Cameron to face scrutiny panel over mortgage claim

Conservative leader's claim reportedly cost taxpayers an extra £22,000

David Cameron has promised that his claims for mortgage interest on his second home will be fairly examined by his party’s scrutiny panel.

Asked yesterday whether he would defend his expenses in front of the scrutiny panel he created, he said: “Of course. The scrutiny panel looks at every single Conservative MP.”

He pledged to repay the money if the panel found that his claims were illegitimate.

The Conservative leader has faced criticism after he took out a £350,000 interest-only mortgage on his Oxfordshire home before shortly afterwards paying off £75,000 from the mortgage on his main home in London.

It is estimated that Cameron could have saved the public £22,000 if he had instead used the £75,000 sum to reduce the size of his taxpayer-funded loan.

However, Cameron yesterday denied that this was the case. Speaking to Channel 4 News, he said: “What I did was, as I became an MP, I bought a house in my constituency, and took out — yes — quite a large mortgage, three hundred and fifty thousand. And I claimed the mortgage interest on that. But I was actually paying out more in mortgage interest than I was claiming from the taxpayer”.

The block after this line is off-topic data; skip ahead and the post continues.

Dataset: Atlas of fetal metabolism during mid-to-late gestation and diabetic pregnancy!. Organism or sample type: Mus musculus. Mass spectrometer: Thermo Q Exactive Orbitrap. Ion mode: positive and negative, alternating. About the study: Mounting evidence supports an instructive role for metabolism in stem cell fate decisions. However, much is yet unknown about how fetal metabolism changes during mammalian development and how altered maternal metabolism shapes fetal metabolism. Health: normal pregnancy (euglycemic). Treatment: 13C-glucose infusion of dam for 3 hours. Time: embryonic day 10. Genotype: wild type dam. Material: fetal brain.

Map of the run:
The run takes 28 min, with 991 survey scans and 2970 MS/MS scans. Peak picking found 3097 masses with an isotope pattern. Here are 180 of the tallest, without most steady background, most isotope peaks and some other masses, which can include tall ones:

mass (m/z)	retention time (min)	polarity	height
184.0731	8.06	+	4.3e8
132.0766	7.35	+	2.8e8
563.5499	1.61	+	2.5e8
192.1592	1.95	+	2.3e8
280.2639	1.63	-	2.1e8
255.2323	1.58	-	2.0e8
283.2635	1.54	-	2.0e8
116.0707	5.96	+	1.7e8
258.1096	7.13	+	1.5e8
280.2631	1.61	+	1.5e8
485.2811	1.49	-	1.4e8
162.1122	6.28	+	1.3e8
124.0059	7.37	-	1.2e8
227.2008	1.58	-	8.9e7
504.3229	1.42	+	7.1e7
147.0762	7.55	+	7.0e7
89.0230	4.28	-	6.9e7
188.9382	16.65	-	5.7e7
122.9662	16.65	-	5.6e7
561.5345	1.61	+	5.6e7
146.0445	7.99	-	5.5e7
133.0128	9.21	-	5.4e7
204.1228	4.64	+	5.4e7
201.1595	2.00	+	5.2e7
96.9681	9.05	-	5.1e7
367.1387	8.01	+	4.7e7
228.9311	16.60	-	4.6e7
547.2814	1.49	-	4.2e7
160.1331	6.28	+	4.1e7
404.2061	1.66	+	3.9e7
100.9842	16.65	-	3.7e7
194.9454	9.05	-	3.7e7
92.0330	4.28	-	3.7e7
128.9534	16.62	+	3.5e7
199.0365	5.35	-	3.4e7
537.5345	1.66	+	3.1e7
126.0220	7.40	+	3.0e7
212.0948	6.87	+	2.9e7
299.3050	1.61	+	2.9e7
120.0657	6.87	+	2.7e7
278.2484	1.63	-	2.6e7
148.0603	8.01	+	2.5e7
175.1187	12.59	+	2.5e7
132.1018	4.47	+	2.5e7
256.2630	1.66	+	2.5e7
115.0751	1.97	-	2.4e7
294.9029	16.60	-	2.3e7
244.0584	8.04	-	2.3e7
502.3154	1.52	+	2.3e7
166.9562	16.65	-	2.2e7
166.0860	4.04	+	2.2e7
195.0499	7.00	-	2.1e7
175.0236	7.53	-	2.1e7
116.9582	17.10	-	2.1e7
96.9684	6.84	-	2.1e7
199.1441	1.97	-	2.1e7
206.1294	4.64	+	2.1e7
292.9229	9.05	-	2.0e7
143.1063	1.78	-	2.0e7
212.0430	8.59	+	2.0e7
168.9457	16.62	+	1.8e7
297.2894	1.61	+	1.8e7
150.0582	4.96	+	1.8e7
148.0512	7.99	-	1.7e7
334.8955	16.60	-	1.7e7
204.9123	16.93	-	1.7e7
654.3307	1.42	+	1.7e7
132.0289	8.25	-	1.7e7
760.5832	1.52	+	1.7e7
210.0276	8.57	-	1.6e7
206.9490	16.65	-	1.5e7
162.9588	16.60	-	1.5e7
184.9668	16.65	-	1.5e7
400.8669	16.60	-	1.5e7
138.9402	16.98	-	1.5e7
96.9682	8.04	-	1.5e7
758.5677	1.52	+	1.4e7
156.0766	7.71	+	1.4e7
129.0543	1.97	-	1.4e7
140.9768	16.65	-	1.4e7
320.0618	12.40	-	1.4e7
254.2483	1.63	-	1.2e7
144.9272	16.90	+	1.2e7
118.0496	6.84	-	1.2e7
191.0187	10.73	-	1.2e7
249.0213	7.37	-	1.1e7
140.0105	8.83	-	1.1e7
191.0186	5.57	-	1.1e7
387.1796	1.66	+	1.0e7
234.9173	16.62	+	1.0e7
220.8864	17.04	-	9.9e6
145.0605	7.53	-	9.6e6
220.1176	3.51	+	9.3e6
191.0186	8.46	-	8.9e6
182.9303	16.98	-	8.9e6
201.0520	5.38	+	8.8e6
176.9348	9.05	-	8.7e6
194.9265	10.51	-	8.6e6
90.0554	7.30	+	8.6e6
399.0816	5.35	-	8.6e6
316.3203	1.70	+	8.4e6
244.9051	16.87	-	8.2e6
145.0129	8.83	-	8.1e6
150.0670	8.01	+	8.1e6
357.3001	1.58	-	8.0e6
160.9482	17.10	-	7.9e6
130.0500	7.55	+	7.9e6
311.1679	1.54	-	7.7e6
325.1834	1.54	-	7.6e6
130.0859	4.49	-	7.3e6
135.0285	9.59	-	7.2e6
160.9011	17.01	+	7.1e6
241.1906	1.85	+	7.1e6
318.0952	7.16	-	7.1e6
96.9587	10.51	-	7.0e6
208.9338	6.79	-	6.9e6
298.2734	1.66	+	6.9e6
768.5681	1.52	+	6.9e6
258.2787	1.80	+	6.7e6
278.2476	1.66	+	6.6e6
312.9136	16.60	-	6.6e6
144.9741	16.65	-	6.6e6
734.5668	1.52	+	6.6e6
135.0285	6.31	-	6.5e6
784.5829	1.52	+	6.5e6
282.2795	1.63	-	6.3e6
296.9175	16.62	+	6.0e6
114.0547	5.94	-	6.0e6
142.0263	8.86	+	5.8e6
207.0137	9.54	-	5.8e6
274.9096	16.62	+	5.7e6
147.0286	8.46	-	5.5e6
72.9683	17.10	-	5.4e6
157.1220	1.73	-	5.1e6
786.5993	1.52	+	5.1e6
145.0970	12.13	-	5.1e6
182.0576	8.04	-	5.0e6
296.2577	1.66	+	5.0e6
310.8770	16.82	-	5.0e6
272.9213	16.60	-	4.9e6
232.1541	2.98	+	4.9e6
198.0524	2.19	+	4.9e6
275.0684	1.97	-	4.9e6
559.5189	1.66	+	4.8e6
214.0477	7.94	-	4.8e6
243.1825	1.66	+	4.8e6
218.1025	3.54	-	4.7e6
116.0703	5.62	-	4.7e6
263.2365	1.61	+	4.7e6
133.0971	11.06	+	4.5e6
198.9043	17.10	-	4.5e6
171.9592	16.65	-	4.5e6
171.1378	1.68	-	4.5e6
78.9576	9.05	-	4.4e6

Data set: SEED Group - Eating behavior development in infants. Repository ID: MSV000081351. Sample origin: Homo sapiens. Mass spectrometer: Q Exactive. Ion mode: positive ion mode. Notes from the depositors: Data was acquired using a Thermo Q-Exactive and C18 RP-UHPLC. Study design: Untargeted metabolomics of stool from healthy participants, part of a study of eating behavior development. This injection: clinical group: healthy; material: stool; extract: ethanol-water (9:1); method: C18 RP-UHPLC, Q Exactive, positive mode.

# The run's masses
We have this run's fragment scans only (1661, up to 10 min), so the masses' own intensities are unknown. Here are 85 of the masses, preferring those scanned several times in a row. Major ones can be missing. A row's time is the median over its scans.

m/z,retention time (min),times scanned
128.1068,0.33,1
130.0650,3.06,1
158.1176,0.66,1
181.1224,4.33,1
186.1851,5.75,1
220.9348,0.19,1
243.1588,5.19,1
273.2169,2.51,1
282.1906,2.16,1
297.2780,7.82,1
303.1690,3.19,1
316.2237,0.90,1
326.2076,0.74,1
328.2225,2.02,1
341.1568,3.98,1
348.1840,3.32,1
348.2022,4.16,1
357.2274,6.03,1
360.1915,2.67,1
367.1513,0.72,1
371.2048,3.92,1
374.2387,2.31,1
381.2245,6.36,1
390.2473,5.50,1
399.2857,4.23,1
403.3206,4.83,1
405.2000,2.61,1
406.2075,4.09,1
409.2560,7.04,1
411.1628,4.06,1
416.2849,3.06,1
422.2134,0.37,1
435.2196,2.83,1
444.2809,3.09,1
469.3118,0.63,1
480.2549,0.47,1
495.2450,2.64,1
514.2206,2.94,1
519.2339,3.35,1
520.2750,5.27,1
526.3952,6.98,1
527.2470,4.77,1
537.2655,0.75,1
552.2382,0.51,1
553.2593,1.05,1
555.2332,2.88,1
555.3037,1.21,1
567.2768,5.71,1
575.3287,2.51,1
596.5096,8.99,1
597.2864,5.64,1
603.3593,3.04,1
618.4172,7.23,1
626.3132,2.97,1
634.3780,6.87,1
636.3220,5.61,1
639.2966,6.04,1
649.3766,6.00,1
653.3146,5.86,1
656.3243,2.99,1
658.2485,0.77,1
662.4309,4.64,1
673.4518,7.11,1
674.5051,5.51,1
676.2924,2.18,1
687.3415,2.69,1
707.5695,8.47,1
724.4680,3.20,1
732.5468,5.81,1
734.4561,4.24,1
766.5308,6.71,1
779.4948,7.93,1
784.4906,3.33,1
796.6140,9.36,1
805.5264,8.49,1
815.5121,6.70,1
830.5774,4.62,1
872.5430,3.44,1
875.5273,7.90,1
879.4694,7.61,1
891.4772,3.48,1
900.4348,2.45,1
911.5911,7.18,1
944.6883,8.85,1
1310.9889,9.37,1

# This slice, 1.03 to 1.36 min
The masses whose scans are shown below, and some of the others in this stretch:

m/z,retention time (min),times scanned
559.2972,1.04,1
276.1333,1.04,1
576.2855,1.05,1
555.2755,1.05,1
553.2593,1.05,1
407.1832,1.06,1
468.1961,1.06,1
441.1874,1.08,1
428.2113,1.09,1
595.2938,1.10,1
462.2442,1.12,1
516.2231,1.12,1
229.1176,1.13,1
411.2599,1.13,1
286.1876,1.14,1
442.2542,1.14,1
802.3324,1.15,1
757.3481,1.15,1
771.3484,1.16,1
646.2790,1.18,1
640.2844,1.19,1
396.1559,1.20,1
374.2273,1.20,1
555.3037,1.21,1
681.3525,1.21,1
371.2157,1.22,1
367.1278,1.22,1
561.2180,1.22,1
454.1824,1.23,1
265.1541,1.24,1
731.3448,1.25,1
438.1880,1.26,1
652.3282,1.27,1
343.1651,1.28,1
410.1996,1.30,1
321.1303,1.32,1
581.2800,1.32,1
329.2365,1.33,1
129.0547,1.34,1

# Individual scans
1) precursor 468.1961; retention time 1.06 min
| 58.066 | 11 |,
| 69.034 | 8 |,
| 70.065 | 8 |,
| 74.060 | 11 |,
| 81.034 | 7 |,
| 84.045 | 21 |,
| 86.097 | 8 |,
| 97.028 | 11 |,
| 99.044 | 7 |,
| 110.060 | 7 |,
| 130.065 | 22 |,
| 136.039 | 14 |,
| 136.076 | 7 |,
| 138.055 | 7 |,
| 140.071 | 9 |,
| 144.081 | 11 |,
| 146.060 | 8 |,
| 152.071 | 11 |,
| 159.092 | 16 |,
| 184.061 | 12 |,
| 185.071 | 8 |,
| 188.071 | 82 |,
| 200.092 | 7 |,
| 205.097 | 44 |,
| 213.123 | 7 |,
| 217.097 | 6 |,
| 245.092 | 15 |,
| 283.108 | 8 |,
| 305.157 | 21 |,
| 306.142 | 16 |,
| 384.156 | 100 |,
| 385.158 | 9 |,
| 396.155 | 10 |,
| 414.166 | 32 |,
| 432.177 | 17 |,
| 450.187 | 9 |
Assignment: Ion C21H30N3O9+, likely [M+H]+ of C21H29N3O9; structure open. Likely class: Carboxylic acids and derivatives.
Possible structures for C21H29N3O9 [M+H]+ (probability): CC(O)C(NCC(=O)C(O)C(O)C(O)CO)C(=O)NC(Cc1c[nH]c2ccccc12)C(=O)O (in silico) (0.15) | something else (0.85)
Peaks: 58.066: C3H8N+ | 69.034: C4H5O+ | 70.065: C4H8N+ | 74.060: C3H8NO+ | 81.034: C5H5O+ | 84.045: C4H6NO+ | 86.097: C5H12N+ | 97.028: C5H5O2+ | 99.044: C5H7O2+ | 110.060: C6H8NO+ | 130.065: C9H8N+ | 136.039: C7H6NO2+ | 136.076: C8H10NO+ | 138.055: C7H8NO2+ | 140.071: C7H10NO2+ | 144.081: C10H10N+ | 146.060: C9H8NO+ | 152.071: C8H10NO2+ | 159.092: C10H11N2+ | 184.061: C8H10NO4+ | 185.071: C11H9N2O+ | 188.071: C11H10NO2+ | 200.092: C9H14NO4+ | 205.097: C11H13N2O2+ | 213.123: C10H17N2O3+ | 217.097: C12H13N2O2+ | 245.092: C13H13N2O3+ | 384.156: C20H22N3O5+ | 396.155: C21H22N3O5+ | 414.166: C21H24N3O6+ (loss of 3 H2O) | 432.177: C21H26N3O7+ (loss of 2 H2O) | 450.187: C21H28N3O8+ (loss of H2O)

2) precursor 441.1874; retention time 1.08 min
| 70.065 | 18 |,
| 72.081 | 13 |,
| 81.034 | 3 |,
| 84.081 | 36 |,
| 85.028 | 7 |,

He added: “I don’t believe that had the mortgage been somewhat smaller, it would have made any difference. One, because I was paying more out in mortgage interest. And secondly, because when I did manage to pay down some of the mortgage, which I did in 2007, I then claimed for some very basic bills — things like electricity and gas and water.”

Cameron yesterday criticised government plans to create a committee to assess whether MPs’ expenses were legitimate. He said: “There’s a problem with the Committee being proposed to look at whether claims were within the rules over the last four years.

“We need to look at the rules and ask were they reasonable, were these claims right.”

He also renewed his call for an immediate general election and warned that the public would not be satisfied without one.

He said: “A rash of byelections is less effective than a general election.

“If we just sit and try to sort this out ourselves and lock the public out I don’t think it is good enough.”